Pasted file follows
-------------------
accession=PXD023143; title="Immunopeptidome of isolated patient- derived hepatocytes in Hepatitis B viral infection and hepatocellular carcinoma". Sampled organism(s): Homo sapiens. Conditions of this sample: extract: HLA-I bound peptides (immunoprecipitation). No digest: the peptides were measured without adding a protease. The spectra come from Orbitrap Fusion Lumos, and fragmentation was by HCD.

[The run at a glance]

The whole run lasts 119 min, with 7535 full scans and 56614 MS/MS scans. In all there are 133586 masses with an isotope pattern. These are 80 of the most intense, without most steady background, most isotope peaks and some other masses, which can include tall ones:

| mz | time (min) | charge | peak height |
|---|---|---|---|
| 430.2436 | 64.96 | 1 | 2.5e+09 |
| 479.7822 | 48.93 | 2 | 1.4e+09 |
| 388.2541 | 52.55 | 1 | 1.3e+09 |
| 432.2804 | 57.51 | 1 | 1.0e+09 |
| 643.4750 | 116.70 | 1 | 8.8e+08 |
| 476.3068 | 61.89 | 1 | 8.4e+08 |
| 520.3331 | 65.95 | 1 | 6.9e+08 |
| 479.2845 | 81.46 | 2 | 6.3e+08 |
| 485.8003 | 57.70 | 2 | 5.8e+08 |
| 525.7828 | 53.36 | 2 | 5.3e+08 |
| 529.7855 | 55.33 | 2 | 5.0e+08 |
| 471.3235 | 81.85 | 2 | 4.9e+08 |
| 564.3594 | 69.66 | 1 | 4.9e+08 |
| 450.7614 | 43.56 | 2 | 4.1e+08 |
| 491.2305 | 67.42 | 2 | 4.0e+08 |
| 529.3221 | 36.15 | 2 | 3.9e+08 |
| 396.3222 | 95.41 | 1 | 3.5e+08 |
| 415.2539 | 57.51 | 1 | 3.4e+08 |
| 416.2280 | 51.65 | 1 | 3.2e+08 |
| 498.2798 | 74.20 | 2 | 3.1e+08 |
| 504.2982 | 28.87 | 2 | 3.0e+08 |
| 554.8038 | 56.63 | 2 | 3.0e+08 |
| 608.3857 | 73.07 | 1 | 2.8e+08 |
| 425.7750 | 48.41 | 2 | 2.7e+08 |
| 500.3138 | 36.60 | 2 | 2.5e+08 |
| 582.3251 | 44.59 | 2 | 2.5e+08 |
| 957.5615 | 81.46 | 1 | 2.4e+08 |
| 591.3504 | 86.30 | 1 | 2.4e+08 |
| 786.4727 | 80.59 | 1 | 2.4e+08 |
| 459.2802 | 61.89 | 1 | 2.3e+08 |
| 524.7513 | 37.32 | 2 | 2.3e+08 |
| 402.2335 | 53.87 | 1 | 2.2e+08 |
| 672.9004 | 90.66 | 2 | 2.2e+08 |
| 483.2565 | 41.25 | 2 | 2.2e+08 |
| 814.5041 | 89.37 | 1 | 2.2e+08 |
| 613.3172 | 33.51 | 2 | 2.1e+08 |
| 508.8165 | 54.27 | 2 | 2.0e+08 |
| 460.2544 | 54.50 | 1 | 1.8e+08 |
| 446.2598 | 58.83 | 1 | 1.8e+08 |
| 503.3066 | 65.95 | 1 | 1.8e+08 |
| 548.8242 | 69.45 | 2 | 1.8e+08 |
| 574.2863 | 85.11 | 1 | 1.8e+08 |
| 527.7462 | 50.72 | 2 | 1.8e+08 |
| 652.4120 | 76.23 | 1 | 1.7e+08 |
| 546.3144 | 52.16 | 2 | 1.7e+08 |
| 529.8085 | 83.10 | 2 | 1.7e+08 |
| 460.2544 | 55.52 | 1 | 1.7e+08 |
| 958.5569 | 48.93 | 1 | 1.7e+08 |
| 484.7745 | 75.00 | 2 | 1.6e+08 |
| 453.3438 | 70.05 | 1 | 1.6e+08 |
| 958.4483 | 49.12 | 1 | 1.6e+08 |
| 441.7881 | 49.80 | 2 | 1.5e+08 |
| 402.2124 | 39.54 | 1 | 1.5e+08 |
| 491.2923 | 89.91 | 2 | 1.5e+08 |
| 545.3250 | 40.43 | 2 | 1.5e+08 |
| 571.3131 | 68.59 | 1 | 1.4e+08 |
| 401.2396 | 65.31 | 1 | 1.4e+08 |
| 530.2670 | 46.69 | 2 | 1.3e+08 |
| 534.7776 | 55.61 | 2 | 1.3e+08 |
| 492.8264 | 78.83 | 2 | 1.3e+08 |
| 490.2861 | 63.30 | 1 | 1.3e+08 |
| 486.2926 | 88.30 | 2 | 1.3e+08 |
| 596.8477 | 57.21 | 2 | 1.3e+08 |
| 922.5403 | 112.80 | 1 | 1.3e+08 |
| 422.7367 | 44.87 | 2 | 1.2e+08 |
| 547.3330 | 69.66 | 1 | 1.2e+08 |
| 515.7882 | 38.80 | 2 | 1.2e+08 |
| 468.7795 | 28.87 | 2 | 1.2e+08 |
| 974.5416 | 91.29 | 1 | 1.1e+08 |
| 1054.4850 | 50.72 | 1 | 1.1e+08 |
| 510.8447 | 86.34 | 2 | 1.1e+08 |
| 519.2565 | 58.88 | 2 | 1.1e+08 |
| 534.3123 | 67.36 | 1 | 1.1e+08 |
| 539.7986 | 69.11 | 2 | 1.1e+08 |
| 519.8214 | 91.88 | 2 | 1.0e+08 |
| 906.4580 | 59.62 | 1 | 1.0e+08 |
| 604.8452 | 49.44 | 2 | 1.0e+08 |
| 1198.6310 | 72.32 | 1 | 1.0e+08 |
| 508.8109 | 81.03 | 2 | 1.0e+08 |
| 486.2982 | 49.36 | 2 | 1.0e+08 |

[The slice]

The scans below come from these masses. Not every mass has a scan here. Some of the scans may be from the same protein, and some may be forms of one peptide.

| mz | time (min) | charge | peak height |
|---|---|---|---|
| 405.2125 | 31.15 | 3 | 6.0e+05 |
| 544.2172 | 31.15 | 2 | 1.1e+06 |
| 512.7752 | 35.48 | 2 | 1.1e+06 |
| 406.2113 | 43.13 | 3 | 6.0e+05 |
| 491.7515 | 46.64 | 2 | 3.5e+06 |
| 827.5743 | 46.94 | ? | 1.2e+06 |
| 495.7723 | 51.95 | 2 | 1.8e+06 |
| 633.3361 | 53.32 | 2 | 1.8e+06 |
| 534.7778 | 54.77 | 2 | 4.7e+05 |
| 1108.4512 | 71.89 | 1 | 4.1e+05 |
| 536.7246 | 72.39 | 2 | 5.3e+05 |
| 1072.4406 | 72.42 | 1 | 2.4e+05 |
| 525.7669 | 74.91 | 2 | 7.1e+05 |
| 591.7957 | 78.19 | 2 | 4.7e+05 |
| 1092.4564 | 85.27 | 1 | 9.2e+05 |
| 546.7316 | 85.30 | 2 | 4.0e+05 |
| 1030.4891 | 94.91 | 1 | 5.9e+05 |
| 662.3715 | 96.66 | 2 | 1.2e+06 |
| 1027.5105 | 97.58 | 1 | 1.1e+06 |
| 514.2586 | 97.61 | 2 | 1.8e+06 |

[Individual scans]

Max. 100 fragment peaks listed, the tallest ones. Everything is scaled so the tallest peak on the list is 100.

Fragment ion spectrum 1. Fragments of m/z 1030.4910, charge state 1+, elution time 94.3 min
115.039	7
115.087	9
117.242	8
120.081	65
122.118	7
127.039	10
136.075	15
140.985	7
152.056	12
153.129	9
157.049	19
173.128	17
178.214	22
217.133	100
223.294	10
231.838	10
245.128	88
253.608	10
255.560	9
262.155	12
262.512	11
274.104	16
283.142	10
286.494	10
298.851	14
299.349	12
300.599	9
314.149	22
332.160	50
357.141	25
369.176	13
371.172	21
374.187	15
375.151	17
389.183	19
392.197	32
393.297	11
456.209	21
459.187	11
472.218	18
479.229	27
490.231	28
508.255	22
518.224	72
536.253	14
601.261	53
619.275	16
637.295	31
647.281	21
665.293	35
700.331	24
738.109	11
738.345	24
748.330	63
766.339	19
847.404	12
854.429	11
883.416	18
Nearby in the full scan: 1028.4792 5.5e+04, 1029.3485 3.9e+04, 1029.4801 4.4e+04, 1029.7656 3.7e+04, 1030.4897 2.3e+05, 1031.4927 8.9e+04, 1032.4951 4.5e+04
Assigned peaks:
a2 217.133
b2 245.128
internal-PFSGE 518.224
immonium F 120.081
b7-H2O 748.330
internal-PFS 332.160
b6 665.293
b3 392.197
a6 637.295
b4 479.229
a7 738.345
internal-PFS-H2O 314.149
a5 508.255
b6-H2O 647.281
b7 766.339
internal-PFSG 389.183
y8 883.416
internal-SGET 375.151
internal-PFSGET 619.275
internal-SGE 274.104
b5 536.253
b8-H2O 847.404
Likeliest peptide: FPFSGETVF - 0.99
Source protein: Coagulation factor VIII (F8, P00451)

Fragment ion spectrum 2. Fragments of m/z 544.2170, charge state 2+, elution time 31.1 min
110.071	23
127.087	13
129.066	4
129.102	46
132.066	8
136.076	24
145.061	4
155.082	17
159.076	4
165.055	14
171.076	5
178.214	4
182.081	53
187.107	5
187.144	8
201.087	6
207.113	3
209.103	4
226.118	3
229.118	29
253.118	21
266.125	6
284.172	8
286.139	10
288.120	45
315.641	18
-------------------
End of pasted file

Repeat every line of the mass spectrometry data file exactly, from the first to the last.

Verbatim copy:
accession=PXD023143; title="Immunopeptidome of isolated patient- derived hepatocytes in Hepatitis B viral infection and hepatocellular carcinoma". Sampled organism(s): Homo sapiens. Conditions of this sample: extract: HLA-I bound peptides (immunoprecipitation). No digest: the peptides were measured without adding a protease. The spectra come from Orbitrap Fusion Lumos, and fragmentation was by HCD.

[The run at a glance]

The whole run lasts 119 min, with 7535 full scans and 56614 MS/MS scans. In all there are 133586 masses with an isotope pattern. These are 80 of the most intense, without most steady background, most isotope peaks and some other masses, which can include tall ones:

| mz | time (min) | charge | peak height |
|---|---|---|---|
| 430.2436 | 64.96 | 1 | 2.5e+09 |
| 479.7822 | 48.93 | 2 | 1.4e+09 |
| 388.2541 | 52.55 | 1 | 1.3e+09 |
| 432.2804 | 57.51 | 1 | 1.0e+09 |
| 643.4750 | 116.70 | 1 | 8.8e+08 |
| 476.3068 | 61.89 | 1 | 8.4e+08 |
| 520.3331 | 65.95 | 1 | 6.9e+08 |
| 479.2845 | 81.46 | 2 | 6.3e+08 |
| 485.8003 | 57.70 | 2 | 5.8e+08 |
| 525.7828 | 53.36 | 2 | 5.3e+08 |
| 529.7855 | 55.33 | 2 | 5.0e+08 |
| 471.3235 | 81.85 | 2 | 4.9e+08 |
| 564.3594 | 69.66 | 1 | 4.9e+08 |
| 450.7614 | 43.56 | 2 | 4.1e+08 |
| 491.2305 | 67.42 | 2 | 4.0e+08 |
| 529.3221 | 36.15 | 2 | 3.9e+08 |
| 396.3222 | 95.41 | 1 | 3.5e+08 |
| 415.2539 | 57.51 | 1 | 3.4e+08 |
| 416.2280 | 51.65 | 1 | 3.2e+08 |
| 498.2798 | 74.20 | 2 | 3.1e+08 |
| 504.2982 | 28.87 | 2 | 3.0e+08 |
| 554.8038 | 56.63 | 2 | 3.0e+08 |
| 608.3857 | 73.07 | 1 | 2.8e+08 |
| 425.7750 | 48.41 | 2 | 2.7e+08 |
| 500.3138 | 36.60 | 2 | 2.5e+08 |
| 582.3251 | 44.59 | 2 | 2.5e+08 |
| 957.5615 | 81.46 | 1 | 2.4e+08 |
| 591.3504 | 86.30 | 1 | 2.4e+08 |
| 786.4727 | 80.59 | 1 | 2.4e+08 |
| 459.2802 | 61.89 | 1 | 2.3e+08 |
| 524.7513 | 37.32 | 2 | 2.3e+08 |
| 402.2335 | 53.87 | 1 | 2.2e+08 |
| 672.9004 | 90.66 | 2 | 2.2e+08 |
| 483.2565 | 41.25 | 2 | 2.2e+08 |
| 814.5041 | 89.37 | 1 | 2.2e+08 |
| 613.3172 | 33.51 | 2 | 2.1e+08 |
| 508.8165 | 54.27 | 2 | 2.0e+08 |
| 460.2544 | 54.50 | 1 | 1.8e+08 |
| 446.2598 | 58.83 | 1 | 1.8e+08 |
| 503.3066 | 65.95 | 1 | 1.8e+08 |
| 548.8242 | 69.45 | 2 | 1.8e+08 |
| 574.2863 | 85.11 | 1 | 1.8e+08 |
| 527.7462 | 50.72 | 2 | 1.8e+08 |
| 652.4120 | 76.23 | 1 | 1.7e+08 |
| 546.3144 | 52.16 | 2 | 1.7e+08 |
| 529.8085 | 83.10 | 2 | 1.7e+08 |
| 460.2544 | 55.52 | 1 | 1.7e+08 |
| 958.5569 | 48.93 | 1 | 1.7e+08 |
| 484.7745 | 75.00 | 2 | 1.6e+08 |
| 453.3438 | 70.05 | 1 | 1.6e+08 |
| 958.4483 | 49.12 | 1 | 1.6e+08 |
| 441.7881 | 49.80 | 2 | 1.5e+08 |
| 402.2124 | 39.54 | 1 | 1.5e+08 |
| 491.2923 | 89.91 | 2 | 1.5e+08 |
| 545.3250 | 40.43 | 2 | 1.5e+08 |
| 571.3131 | 68.59 | 1 | 1.4e+08 |
| 401.2396 | 65.31 | 1 | 1.4e+08 |
| 530.2670 | 46.69 | 2 | 1.3e+08 |
| 534.7776 | 55.61 | 2 | 1.3e+08 |
| 492.8264 | 78.83 | 2 | 1.3e+08 |
| 490.2861 | 63.30 | 1 | 1.3e+08 |
| 486.2926 | 88.30 | 2 | 1.3e+08 |
| 596.8477 | 57.21 | 2 | 1.3e+08 |
| 922.5403 | 112.80 | 1 | 1.3e+08 |
| 422.7367 | 44.87 | 2 | 1.2e+08 |
| 547.3330 | 69.66 | 1 | 1.2e+08 |
| 515.7882 | 38.80 | 2 | 1.2e+08 |
| 468.7795 | 28.87 | 2 | 1.2e+08 |
| 974.5416 | 91.29 | 1 | 1.1e+08 |
| 1054.4850 | 50.72 | 1 | 1.1e+08 |
| 510.8447 | 86.34 | 2 | 1.1e+08 |
| 519.2565 | 58.88 | 2 | 1.1e+08 |
| 534.3123 | 67.36 | 1 | 1.1e+08 |
| 539.7986 | 69.11 | 2 | 1.1e+08 |
| 519.8214 | 91.88 | 2 | 1.0e+08 |
| 906.4580 | 59.62 | 1 | 1.0e+08 |
| 604.8452 | 49.44 | 2 | 1.0e+08 |
| 1198.6310 | 72.32 | 1 | 1.0e+08 |
| 508.8109 | 81.03 | 2 | 1.0e+08 |
| 486.2982 | 49.36 | 2 | 1.0e+08 |

[The slice]

The scans below come from these masses. Not every mass has a scan here. Some of the scans may be from the same protein, and some may be forms of one peptide.

| mz | time (min) | charge | peak height |
|---|---|---|---|
| 405.2125 | 31.15 | 3 | 6.0e+05 |
| 544.2172 | 31.15 | 2 | 1.1e+06 |
| 512.7752 | 35.48 | 2 | 1.1e+06 |
| 406.2113 | 43.13 | 3 | 6.0e+05 |
| 491.7515 | 46.64 | 2 | 3.5e+06 |
| 827.5743 | 46.94 | ? | 1.2e+06 |
| 495.7723 | 51.95 | 2 | 1.8e+06 |
| 633.3361 | 53.32 | 2 | 1.8e+06 |
| 534.7778 | 54.77 | 2 | 4.7e+05 |
| 1108.4512 | 71.89 | 1 | 4.1e+05 |
| 536.7246 | 72.39 | 2 | 5.3e+05 |
| 1072.4406 | 72.42 | 1 | 2.4e+05 |
| 525.7669 | 74.91 | 2 | 7.1e+05 |
| 591.7957 | 78.19 | 2 | 4.7e+05 |
| 1092.4564 | 85.27 | 1 | 9.2e+05 |
| 546.7316 | 85.30 | 2 | 4.0e+05 |
| 1030.4891 | 94.91 | 1 | 5.9e+05 |
| 662.3715 | 96.66 | 2 | 1.2e+06 |
| 1027.5105 | 97.58 | 1 | 1.1e+06 |
| 514.2586 | 97.61 | 2 | 1.8e+06 |

[Individual scans]

Max. 100 fragment peaks listed, the tallest ones. Everything is scaled so the tallest peak on the list is 100.

Fragment ion spectrum 1. Fragments of m/z 1030.4910, charge state 1+, elution time 94.3 min
115.039	7
115.087	9
117.242	8
120.081	65
122.118	7
127.039	10
136.075	15
140.985	7
152.056	12
153.129	9
157.049	19
173.128	17
178.214	22
217.133	100
223.294	10
231.838	10
245.128	88
253.608	10
255.560	9
262.155	12
262.512	11
274.104	16
283.142	10
286.494	10
298.851	14
299.349	12
300.599	9
314.149	22
332.160	50
357.141	25
369.176	13
371.172	21
374.187	15
375.151	17
389.183	19
392.197	32
393.297	11
456.209	21
459.187	11
472.218	18
479.229	27
490.231	28
508.255	22
518.224	72
536.253	14
601.261	53
619.275	16
637.295	31
647.281	21
665.293	35
700.331	24
738.109	11
738.345	24
748.330	63
766.339	19
847.404	12
854.429	11
883.416	18
Nearby in the full scan: 1028.4792 5.5e+04, 1029.3485 3.9e+04, 1029.4801 4.4e+04, 1029.7656 3.7e+04, 1030.4897 2.3e+05, 1031.4927 8.9e+04, 1032.4951 4.5e+04
Assigned peaks:
a2 217.133
b2 245.128
internal-PFSGE 518.224
immonium F 120.081
b7-H2O 748.330
internal-PFS 332.160
b6 665.293
b3 392.197
a6 637.295
b4 479.229
a7 738.345
internal-PFS-H2O 314.149
a5 508.255
b6-H2O 647.281
b7 766.339
internal-PFSG 389.183
y8 883.416
internal-SGET 375.151
internal-PFSGET 619.275
internal-SGE 274.104
b5 536.253
b8-H2O 847.404
Likeliest peptide: FPFSGETVF - 0.99
Source protein: Coagulation factor VIII (F8, P00451)

Fragment ion spectrum 2. Fragments of m/z 544.2170, charge state 2+, elution time 31.1 min
110.071	23
127.087	13
129.066	4
129.102	46
132.066	8
136.076	24
145.061	4
155.082	17
159.076	4
165.055	14
171.076	5
178.214	4
182.081	53
187.107	5
187.144	8
201.087	6
207.113	3
209.103	4
226.118	3
229.118	29
253.118	21
266.125	6
284.172	8
286.139	10
288.120	45
315.641	18